by Jeremy M. Ben-David, Founder, Managing Partner

If you have read this far (yes, I know this is just the beginning), then you probably have some degree of interest in the caramel colored alcoholic beverage that is estimated to be worth about 88 billion dollars in 2023 as per the Statista website. If you are now frowning at my characterization of your favorite drink, then it’s clear that you know when a whisky (without the letter ‘e’) is not a whiskey (with an ‘e’), and that the former normally refers to those such spirits originating in Scotland, Canada, and Japan and the latter to those from the US and Ireland, as per the Oak and Eden website

The fact is, origin does matter, probably no less than the type of whisky (I’m going for the Scottish spelling) and an abundance of other parameters which are of great importance to whisky connoisseurs which, by the way, I am not. Full disclosure: I like whisky, but other than my preference for peaty or smokey whisky, and my snobbish preference of single malts, I really couldn’t tell you much else.

So why am I discussing this? I’ll tell you.

We have just celebrated the Jewish New Year 5784. In our firm, as in many places of work up and down the country, it is customary to raise a glass to the New Year. During our ‘lechayim’ (defined here as a ‘Jewish drinking toast’) I made reference to the ‘Slingshot Bourbon’ that was in my glass.  It was at this point that Avraham Hermon (a partner in our firm and host to our Israel Technology Founders Speak podcast) corrected me, and said that I couldn’t refer to the particular spirit that I was drinking as ‘Bourbon’ as that moniker was reserved to such drinks produced in the US. He was, of course, correct. However, that got me thinking about the issue of legal descriptors, trademarks, appellations of origin (see Ivan Lipshitz’s recent post on this subject) and how much it all matters to the man or woman in the street – or does not.

I mentioned ‘Slingshot’ above. Said beverage is produced by the Legends Distillery founded a few years ago in Israel, and producer of a fine spirit characterized on their website as “Bourbon Style Whiskey made in Israel”. I am generally not a fan of Bourbon, but this non-Bourbon beverage has grown on me.

And should you be wondering about such beverages made in Israel, it is true that that our country has become famous for its hi-tech, water technologies, defense systems, cyber capabilities and so on. However, over the past couple of decades our ancient wine industry of 2,000 years ago has undergone a renaissance, spawning hundreds of wineries up and down the country, and following on from that, the past few years have seen the advent of a spirits industry, resulting in a handful of distilleries. In addition to the Legends Distillery, one of the finest whisky enterprises in the country is the M&H Whisky Distillery in Tel Aviv which won “the world’s best single malt in the “World’s Whiskies Awards” competition“ as reported in Whisky Magazine. Fine whiskies and spirits are also produced by the Golan Heights Distillery as well as by the Yerushalmi Distillery ; and it is on  the original product of the latter, that I wish to focus.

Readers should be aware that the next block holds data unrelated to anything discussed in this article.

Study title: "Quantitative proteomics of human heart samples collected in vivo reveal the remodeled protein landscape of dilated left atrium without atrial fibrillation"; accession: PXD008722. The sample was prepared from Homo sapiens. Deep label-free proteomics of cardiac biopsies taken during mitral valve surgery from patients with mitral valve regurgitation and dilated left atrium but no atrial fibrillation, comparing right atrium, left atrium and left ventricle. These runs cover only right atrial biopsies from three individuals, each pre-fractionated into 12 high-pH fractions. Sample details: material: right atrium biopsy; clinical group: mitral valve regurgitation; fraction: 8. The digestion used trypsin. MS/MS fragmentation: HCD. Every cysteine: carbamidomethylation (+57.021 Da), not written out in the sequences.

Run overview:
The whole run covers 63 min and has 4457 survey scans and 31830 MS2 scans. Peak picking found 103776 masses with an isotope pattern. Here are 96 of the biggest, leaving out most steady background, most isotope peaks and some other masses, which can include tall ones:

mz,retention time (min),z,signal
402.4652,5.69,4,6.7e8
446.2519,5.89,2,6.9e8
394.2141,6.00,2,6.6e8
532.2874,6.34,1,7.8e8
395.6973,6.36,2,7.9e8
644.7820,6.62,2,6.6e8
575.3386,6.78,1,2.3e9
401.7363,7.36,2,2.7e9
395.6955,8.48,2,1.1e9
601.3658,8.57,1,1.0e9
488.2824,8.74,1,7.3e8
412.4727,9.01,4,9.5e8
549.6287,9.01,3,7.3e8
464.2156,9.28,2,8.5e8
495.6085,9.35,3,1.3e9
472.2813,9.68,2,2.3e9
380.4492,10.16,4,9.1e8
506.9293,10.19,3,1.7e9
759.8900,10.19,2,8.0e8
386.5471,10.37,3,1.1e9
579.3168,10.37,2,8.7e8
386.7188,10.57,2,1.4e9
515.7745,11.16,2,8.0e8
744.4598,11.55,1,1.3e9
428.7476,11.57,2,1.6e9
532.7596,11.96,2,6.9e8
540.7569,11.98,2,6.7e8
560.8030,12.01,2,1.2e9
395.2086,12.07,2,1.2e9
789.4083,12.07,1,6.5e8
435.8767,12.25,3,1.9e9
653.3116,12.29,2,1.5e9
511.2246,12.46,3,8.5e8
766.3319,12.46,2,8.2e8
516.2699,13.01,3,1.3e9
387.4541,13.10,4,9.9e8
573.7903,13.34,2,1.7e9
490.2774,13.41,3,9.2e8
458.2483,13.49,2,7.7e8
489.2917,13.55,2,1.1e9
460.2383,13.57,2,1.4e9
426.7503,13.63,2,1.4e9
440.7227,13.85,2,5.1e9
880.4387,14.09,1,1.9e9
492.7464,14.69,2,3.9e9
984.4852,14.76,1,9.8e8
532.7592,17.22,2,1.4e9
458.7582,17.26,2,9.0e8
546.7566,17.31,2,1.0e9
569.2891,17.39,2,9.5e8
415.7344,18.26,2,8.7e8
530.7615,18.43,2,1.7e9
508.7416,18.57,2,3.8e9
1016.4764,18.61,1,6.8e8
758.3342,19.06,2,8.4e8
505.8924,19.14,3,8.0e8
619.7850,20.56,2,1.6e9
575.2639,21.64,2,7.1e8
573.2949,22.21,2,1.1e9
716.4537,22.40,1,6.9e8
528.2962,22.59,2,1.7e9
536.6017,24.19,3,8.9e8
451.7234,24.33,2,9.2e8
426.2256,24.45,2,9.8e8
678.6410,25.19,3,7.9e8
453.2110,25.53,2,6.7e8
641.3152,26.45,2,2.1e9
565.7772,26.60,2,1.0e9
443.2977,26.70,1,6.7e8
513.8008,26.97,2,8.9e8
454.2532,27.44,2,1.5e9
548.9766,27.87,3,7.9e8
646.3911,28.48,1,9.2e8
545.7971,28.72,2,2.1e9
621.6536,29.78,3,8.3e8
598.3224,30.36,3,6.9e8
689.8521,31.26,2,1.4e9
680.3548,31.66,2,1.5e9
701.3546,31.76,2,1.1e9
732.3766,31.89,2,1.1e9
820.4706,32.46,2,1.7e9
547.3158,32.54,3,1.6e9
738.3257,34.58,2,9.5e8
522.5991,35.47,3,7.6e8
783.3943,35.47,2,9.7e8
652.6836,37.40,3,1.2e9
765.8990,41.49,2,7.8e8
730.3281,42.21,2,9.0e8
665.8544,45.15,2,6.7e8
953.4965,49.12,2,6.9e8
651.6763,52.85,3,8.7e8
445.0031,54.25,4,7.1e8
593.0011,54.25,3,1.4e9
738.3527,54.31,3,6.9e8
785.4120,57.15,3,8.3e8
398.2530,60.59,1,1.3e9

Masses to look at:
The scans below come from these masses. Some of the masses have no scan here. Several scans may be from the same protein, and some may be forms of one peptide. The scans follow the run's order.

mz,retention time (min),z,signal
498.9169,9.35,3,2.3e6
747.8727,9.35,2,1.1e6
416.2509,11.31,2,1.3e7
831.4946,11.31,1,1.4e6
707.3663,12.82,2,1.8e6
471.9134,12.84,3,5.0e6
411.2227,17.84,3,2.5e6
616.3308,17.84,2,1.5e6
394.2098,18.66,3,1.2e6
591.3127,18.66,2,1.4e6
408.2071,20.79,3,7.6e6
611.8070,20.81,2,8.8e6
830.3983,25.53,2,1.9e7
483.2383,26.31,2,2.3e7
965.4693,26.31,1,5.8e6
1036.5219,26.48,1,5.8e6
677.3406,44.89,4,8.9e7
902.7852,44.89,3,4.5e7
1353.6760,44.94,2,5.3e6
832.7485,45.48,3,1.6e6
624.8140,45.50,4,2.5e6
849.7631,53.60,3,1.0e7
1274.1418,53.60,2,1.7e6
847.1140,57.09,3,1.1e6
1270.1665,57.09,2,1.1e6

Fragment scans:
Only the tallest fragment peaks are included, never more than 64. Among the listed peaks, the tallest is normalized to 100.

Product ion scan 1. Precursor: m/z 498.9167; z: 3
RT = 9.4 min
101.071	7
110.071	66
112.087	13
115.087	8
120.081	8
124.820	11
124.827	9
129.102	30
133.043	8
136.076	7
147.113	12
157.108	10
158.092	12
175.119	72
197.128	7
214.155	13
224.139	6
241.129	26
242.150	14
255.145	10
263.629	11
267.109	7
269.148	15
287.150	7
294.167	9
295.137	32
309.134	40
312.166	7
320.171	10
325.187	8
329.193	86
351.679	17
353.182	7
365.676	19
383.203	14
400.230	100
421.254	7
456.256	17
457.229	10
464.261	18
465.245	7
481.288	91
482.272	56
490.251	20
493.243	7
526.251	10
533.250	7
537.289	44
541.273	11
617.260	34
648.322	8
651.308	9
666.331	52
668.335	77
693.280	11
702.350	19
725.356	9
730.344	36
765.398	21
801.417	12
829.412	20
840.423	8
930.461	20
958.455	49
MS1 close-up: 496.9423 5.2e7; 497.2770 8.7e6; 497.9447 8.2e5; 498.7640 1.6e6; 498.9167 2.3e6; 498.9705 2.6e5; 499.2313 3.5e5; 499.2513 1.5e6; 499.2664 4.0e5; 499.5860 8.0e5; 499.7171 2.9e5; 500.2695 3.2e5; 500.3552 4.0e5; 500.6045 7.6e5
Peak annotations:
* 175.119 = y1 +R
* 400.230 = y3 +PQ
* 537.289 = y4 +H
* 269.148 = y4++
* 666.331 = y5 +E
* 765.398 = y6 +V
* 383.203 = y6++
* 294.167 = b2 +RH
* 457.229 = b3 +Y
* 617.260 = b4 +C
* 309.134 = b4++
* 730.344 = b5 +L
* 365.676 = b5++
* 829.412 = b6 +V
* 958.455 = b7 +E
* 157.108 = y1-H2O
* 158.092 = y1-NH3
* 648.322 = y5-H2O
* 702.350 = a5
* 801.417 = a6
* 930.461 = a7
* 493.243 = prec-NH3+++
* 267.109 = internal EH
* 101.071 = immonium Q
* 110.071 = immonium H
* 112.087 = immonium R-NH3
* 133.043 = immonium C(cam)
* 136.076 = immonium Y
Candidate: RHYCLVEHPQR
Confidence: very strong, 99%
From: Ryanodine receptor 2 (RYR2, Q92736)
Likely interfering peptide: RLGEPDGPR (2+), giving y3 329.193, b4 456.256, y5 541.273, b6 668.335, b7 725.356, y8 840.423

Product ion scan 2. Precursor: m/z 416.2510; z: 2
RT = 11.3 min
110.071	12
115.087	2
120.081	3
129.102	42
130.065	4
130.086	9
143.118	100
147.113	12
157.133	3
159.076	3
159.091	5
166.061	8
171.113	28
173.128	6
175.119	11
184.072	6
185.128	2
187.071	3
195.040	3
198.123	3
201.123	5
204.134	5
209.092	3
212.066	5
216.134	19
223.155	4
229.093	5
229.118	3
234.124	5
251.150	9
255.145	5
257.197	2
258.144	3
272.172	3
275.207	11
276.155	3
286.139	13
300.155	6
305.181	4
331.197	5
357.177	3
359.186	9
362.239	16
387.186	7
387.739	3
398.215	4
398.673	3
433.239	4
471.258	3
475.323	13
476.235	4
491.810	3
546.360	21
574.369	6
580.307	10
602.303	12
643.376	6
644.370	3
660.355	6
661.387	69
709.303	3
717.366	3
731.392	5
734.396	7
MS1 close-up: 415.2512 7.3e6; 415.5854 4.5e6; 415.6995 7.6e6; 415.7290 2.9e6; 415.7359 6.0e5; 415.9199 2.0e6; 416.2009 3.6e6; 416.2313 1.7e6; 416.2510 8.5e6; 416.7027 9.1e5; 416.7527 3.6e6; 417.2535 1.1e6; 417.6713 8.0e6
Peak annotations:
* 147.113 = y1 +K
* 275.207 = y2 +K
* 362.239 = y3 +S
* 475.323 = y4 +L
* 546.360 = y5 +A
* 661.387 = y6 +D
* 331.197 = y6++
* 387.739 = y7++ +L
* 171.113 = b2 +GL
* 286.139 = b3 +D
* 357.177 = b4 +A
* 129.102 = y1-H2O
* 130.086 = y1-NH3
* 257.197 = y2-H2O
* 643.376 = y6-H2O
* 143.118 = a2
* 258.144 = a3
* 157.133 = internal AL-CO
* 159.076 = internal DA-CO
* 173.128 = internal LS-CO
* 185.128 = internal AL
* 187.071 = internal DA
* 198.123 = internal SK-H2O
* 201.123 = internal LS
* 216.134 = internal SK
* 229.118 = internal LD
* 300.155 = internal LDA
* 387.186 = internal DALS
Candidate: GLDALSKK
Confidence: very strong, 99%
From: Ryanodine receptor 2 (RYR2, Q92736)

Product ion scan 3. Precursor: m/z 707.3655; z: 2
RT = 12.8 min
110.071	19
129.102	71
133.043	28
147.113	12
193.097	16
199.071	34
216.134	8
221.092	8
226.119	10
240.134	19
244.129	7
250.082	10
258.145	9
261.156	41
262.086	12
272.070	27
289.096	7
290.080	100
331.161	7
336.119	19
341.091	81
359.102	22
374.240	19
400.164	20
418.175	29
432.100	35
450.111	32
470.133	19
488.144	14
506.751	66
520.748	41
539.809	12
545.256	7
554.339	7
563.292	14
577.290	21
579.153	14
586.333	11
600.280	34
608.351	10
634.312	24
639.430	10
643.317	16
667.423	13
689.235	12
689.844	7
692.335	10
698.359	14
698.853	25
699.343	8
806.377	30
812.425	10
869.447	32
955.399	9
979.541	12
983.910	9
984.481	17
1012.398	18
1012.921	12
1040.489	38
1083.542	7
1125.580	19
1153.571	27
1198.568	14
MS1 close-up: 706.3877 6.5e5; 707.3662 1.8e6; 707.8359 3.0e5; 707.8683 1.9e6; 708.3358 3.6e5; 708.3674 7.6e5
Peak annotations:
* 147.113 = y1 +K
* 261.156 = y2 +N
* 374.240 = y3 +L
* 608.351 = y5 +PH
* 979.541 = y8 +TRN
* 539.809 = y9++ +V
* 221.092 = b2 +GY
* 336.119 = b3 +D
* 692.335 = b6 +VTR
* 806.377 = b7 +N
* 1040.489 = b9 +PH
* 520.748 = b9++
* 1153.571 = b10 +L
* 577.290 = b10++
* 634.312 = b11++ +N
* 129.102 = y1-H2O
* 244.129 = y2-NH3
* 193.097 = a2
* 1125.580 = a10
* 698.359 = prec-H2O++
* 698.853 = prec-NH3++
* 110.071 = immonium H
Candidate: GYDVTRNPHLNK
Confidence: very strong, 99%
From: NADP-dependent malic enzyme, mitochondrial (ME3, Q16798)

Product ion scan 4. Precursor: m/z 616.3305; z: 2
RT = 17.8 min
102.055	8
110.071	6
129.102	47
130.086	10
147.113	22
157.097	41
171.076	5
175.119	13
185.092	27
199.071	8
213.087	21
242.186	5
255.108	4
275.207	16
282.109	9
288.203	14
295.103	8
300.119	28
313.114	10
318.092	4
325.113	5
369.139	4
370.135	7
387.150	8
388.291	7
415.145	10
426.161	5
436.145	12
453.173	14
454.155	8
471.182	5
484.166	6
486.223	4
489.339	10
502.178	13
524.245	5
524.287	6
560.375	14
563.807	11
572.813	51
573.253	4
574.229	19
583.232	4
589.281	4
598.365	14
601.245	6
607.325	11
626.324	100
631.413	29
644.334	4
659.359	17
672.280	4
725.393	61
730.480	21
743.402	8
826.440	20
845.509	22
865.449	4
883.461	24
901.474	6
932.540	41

I am referring to the Yerushalmi “Mount Moriah” product. The casual observer, on picking up the bottle, will see a whisky colored liquid inside which, according to the label, is Israeli, peated, single malt and small batch. It even has a description referring to the fact that it is ‘double oak matured etc….’. As far as I recall, it is slightly peaty, and goes down very easily. I have had it on a number of occasions, and I like it very much. 

So, what’s missing from the Mount Moriah label?



The word ‘whisky’ (with or without an ‘e’) is missing. It is nowhere to be found(!) 

When I first noticed this, I realized that the missing ‘whisky’ descriptor has to do with the fact that in the hot climate of Israel, whisky (and whisky-like spirits) take significantly less time to mature than, for example, in the cool climes of a distillery in Islay or any other whisky producing region of Scotland. Therefore, an Israeli whisky can mature for, let’s say, three years and taste like a much more mature whisky, with none of the roughness of a young whisky. On the other hand, a Scotch whisky that has been in the cask for less than 3 years, cannot be called ‘whisky’. Call it what you want, just not whisky. And bearing in mind that this particular Yerushalmi beverage had spent less than 3 years in the cask, and the desire to be in accord with what has now become an internationally accepted standard, the one word missing from the label was ‘whisky’. 

But did it bother me? No. Not one iota. As far as I know, my friends who enjoy a finger of liquid gold now and again are also not bothered by the absence of the ‘w’ word from the label. The fact is, we know what we’re drinking and it tastes good.

My point is as follows. 

We regard our profession with the utmost seriousness, and rightly so. We certainly take our commitment to our clients’ business and intellectual property matters seriously, and believe that intellectual property laws across the board, especially trademarks, appellations of origin and other regulated descriptors, are essential to our well-being, both physical and economic.

But sometimes, we simply have to take ourselves not quite too seriously or overthink certain things (such as whiskey). 

So, glass in hand, I wish you a happy New Year. A year of health, meaning and prosperity, from wherever you are reading this. 


More Posts You May Find Interesting